KEYPORT — When Michael Emanuele, the vice-president of Mr. Green Tea, the luxury brand ice cream maker based here, wants to find a vice president of marketing and communications who might earn an $80,000 salary, the search isn’t hard.
Comparatively the search for a blue collar worker who lives nearby is much harder.
“It’s really tough to find good labor,” Emanaule said. “It’s really difficult so we try to use everything at our disposal.”
For its top positions, Mr. Green Tea recruiters will launch a national search. And, there are plenty of tools to help them. LinkedIn and Ladder.com are two websites specifically designed for experienced middle-managers and executives to connect with jobs and hiring managers in their field. Job seekers will travel to trade shows to meet with potential hiring managers.
That marketing executive, for example? They could present themselves at a trade show in Austin, Texas. But, a solid maintenance worker who might earn $12 an hour (less than $25,000 annually given a 40-hour week) isn’t going to the trade shows, Emanuele said.
One of the reasons, Mr. Green Tea moved its operations from Manalapan was to tap into the an available blue-collar workforce of skilled and unskilled labor in Keyport and the Bayshore. Their preferred candidate is often someone young without a four-year degree that wants to learn and grow with the company.
In November, Emanuele took to Facebook. He posted a job announcement at private group for Keyport residents:
As MR GREEN TEA continues our expansion we want to continue to support the community of Keyport and hire as many local individuals possible. With that said we are again looking for a motivated individual to fill a facilities/warehouse maintenance role.
More than a month later, that position remained unfilled.
Where else does he post ads?
“Craigslist, mostly.” he said.
There isn’t necessarily an imbalance between white collar and blue collar workers , said Carl Van Horn, the director of the John J. Heldrich Center for Workforce Development at Rutgers University’s Bloustein School of Public Policy.
The unemployed workforce in New Jersey tends to be older, experienced individuals who lost their office jobs in the 2008 recession. As the economy recovered, employers didn’t necessarily go back and hire their older employees.
Recent graduates of four-year schools tend to have lofty ambitions. They are heading to graduate school or they are trying to get on track for that marketing executive job.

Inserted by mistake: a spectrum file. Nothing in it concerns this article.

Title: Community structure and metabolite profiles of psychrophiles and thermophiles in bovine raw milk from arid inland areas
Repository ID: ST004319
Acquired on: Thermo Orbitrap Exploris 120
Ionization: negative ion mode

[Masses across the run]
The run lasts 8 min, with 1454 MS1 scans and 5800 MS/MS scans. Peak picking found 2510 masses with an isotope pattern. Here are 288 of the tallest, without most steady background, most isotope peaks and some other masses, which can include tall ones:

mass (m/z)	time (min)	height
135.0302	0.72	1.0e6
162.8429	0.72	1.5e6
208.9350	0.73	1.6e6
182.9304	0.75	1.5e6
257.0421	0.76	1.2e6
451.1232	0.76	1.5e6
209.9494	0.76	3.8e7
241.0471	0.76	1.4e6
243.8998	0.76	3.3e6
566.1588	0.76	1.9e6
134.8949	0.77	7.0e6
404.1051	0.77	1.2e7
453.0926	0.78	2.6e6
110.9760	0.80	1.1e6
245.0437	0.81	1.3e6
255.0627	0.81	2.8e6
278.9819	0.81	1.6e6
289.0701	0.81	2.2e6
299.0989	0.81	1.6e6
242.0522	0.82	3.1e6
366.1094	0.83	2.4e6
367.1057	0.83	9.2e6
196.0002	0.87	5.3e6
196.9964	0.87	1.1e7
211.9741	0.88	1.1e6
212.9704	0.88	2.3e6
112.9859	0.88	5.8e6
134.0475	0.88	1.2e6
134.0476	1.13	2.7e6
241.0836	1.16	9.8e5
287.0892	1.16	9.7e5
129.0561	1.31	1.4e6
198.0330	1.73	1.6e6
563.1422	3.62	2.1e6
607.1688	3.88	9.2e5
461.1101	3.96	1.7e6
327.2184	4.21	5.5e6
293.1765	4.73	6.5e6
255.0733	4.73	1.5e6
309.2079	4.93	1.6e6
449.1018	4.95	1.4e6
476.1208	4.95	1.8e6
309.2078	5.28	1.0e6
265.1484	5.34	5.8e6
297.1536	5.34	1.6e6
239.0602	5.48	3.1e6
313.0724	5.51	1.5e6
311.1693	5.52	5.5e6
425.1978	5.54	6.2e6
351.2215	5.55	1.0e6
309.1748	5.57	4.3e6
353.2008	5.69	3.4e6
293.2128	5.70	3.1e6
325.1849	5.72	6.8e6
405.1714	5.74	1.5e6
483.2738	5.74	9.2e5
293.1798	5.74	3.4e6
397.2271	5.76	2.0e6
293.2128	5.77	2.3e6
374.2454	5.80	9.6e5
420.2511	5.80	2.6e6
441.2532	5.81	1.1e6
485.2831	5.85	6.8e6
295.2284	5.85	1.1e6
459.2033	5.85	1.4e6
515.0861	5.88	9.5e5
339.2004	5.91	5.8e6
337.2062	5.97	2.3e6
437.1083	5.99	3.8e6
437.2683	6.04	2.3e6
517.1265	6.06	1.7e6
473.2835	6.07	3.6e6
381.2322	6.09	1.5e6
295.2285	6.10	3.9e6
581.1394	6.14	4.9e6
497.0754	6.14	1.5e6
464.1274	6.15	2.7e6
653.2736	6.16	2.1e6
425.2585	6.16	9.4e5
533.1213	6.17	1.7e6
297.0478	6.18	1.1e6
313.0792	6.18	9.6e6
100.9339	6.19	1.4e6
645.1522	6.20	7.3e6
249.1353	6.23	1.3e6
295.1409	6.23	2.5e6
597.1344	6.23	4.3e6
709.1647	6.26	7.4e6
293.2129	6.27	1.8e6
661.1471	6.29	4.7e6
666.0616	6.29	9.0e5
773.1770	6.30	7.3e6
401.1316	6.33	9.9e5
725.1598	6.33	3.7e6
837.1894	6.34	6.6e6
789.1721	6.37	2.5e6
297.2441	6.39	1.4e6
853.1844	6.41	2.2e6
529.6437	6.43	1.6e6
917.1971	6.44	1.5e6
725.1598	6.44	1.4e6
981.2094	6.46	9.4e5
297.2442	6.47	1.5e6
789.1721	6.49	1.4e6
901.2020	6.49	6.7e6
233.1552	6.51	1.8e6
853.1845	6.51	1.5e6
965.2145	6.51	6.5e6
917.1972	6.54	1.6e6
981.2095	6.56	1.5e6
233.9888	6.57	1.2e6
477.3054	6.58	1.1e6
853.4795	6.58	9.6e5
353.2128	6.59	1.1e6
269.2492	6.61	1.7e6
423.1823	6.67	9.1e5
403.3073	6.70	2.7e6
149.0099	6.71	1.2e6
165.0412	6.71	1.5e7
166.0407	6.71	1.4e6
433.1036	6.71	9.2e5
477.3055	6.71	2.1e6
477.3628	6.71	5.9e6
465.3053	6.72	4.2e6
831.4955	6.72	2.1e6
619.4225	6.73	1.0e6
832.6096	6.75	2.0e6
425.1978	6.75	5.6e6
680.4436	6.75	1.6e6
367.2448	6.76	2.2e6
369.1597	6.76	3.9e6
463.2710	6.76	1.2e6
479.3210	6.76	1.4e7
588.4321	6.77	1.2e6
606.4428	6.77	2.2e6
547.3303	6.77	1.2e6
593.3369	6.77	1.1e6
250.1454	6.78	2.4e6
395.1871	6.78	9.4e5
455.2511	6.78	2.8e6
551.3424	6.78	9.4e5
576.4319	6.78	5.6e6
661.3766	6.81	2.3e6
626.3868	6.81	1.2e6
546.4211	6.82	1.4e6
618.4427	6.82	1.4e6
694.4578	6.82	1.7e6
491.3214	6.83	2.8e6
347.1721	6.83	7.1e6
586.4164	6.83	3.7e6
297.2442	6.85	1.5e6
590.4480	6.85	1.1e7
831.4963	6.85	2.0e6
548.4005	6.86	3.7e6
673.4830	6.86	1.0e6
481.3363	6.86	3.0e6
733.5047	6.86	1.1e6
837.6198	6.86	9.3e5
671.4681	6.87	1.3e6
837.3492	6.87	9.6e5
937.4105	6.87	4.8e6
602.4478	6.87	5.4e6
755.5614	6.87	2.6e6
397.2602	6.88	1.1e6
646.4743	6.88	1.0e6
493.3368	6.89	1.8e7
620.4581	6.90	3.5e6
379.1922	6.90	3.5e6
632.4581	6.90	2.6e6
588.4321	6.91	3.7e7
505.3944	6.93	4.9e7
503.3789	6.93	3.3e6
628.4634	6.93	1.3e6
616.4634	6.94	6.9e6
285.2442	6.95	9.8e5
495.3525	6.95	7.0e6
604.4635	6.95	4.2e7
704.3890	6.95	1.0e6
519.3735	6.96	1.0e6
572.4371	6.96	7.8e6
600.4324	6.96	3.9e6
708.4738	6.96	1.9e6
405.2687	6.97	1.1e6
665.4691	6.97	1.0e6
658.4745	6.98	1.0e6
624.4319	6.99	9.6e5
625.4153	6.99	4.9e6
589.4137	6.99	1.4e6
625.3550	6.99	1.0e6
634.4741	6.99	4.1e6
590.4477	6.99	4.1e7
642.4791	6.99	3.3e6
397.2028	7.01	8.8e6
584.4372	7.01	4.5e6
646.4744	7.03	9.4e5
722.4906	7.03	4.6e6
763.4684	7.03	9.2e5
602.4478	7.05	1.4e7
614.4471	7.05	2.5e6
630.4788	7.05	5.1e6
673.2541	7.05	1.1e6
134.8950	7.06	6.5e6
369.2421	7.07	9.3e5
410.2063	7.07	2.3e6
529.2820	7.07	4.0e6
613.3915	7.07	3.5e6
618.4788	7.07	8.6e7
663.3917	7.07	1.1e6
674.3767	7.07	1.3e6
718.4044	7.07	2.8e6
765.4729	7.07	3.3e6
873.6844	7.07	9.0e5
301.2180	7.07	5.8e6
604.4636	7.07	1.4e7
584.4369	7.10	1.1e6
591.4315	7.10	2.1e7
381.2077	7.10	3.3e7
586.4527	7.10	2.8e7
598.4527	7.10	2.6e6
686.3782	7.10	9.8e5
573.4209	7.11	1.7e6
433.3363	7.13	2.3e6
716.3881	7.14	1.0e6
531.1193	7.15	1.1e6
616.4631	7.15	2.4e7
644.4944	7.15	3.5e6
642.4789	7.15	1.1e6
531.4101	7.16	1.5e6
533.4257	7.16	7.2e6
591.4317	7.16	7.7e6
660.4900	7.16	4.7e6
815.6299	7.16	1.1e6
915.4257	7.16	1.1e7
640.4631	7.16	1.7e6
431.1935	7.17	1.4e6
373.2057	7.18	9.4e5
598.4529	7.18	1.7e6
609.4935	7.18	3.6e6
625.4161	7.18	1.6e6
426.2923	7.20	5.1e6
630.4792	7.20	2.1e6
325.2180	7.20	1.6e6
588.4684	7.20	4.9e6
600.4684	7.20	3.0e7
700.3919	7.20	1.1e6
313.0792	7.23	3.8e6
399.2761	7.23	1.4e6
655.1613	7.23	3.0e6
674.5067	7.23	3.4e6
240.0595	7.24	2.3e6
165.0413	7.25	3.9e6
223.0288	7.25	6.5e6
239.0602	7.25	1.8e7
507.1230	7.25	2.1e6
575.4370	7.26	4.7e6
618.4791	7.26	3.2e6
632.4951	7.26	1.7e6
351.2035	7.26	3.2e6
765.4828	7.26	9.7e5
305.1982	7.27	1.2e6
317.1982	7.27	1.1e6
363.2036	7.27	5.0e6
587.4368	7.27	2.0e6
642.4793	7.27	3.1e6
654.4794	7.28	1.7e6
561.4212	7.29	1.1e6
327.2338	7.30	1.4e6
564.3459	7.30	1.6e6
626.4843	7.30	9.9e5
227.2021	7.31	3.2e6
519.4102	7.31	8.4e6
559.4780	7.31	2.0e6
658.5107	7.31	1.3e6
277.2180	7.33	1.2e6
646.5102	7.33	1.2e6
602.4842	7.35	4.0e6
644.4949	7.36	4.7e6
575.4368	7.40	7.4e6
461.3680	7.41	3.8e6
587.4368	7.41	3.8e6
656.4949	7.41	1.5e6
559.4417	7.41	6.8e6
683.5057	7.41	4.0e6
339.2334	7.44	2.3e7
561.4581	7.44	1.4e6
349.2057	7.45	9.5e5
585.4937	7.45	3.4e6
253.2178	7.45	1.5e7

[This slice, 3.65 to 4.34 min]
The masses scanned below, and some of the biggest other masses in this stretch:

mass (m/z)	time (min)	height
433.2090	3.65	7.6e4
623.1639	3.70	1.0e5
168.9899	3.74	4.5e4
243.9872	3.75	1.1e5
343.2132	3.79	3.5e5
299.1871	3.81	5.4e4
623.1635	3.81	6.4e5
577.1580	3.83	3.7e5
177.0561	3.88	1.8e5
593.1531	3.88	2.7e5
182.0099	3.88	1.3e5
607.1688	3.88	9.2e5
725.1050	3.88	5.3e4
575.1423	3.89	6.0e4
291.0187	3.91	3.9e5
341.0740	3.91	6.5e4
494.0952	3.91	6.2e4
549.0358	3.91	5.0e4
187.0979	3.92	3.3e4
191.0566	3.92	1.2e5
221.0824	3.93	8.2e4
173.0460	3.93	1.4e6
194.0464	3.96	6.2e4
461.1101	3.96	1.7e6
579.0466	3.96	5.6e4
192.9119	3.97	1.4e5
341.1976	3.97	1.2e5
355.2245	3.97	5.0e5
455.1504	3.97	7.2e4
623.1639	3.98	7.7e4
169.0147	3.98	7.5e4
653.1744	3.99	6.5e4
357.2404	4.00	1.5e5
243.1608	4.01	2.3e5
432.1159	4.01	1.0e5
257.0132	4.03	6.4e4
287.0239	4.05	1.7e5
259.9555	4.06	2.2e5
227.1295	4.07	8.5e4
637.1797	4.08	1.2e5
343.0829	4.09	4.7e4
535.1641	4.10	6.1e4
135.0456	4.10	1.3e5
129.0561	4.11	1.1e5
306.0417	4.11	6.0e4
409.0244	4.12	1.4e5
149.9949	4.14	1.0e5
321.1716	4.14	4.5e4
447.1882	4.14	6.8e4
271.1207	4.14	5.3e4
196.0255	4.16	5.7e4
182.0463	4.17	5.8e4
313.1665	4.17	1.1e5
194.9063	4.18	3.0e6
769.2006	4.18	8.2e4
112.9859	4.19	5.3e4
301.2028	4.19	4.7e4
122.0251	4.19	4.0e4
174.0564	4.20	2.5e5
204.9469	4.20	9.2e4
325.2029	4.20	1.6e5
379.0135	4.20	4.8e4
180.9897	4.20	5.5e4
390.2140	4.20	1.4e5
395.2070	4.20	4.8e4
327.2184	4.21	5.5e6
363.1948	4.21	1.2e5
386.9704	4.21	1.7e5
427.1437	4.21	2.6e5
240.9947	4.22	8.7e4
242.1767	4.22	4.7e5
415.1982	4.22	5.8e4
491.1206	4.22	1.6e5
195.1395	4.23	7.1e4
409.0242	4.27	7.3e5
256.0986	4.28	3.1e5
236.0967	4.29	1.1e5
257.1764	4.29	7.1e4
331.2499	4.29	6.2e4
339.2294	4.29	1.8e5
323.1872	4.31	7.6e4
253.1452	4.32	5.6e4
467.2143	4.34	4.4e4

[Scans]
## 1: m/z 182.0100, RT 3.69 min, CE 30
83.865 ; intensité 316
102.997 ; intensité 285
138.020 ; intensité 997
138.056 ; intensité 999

Graduates of two-year schools tend to be trained in a specific trade or they are using their associate’s degree as a springboard to a full university, Van Horn said. If they are going to be blue collar workers, they tend to be seeking entry level jobs in highly skilled fields as plumbers, X-ray techs or mechanics.
Without knowing the specifics, the maintenance job at Mr. Green Tea needs to have a more defined path toward growth to be attractive to a potentially young job seeker with some college educations, Van Horn said. In general, that type of job is great for a recent high school graduate who does not plan on going to college immediately after high school or an adult without a high school diploma.
What Mr. Green Tea, which was founded in Brooklyn to provide Japanese-style ice cream to top Manhattan restaurants, has is plans to grow in Keyport and the Bayshore. The company has invested millions renovating the old West Furniture showroom on East Front Street. They had to build special coolers that won’t freeze the ground water. They purchased extra quiet equipment so not to disturb their residential neighbors.
But, their facility is maxed out for production, Emanuale said. They need to expand elsewhere in town or nearby to meet a growing demand. That’s where Emanuele sees the potential for growth. He is looking for someone young to take on entry-level rolls. He sees the opportunity for potential employees in the company’s growth.
But Van Horn also acknowledges that there is a lack of resources available to the basic workforce to find jobs.
He pointed he state Department of Labor and Workforce Development’ job board as an alternative for employers and job seekers.
The board allows employers to post job openings for free, and job seekers can search for jobs there or they can register with the county workforce development office. Libraries with Internet access can help workers without computers search for the jobs.
“Therefore, while it is true that blue collar workers may not have the same resources as white collar workers, there are alternatives that are useful for both employers and jobseekers to connect for blue collar job opportunities,” he said.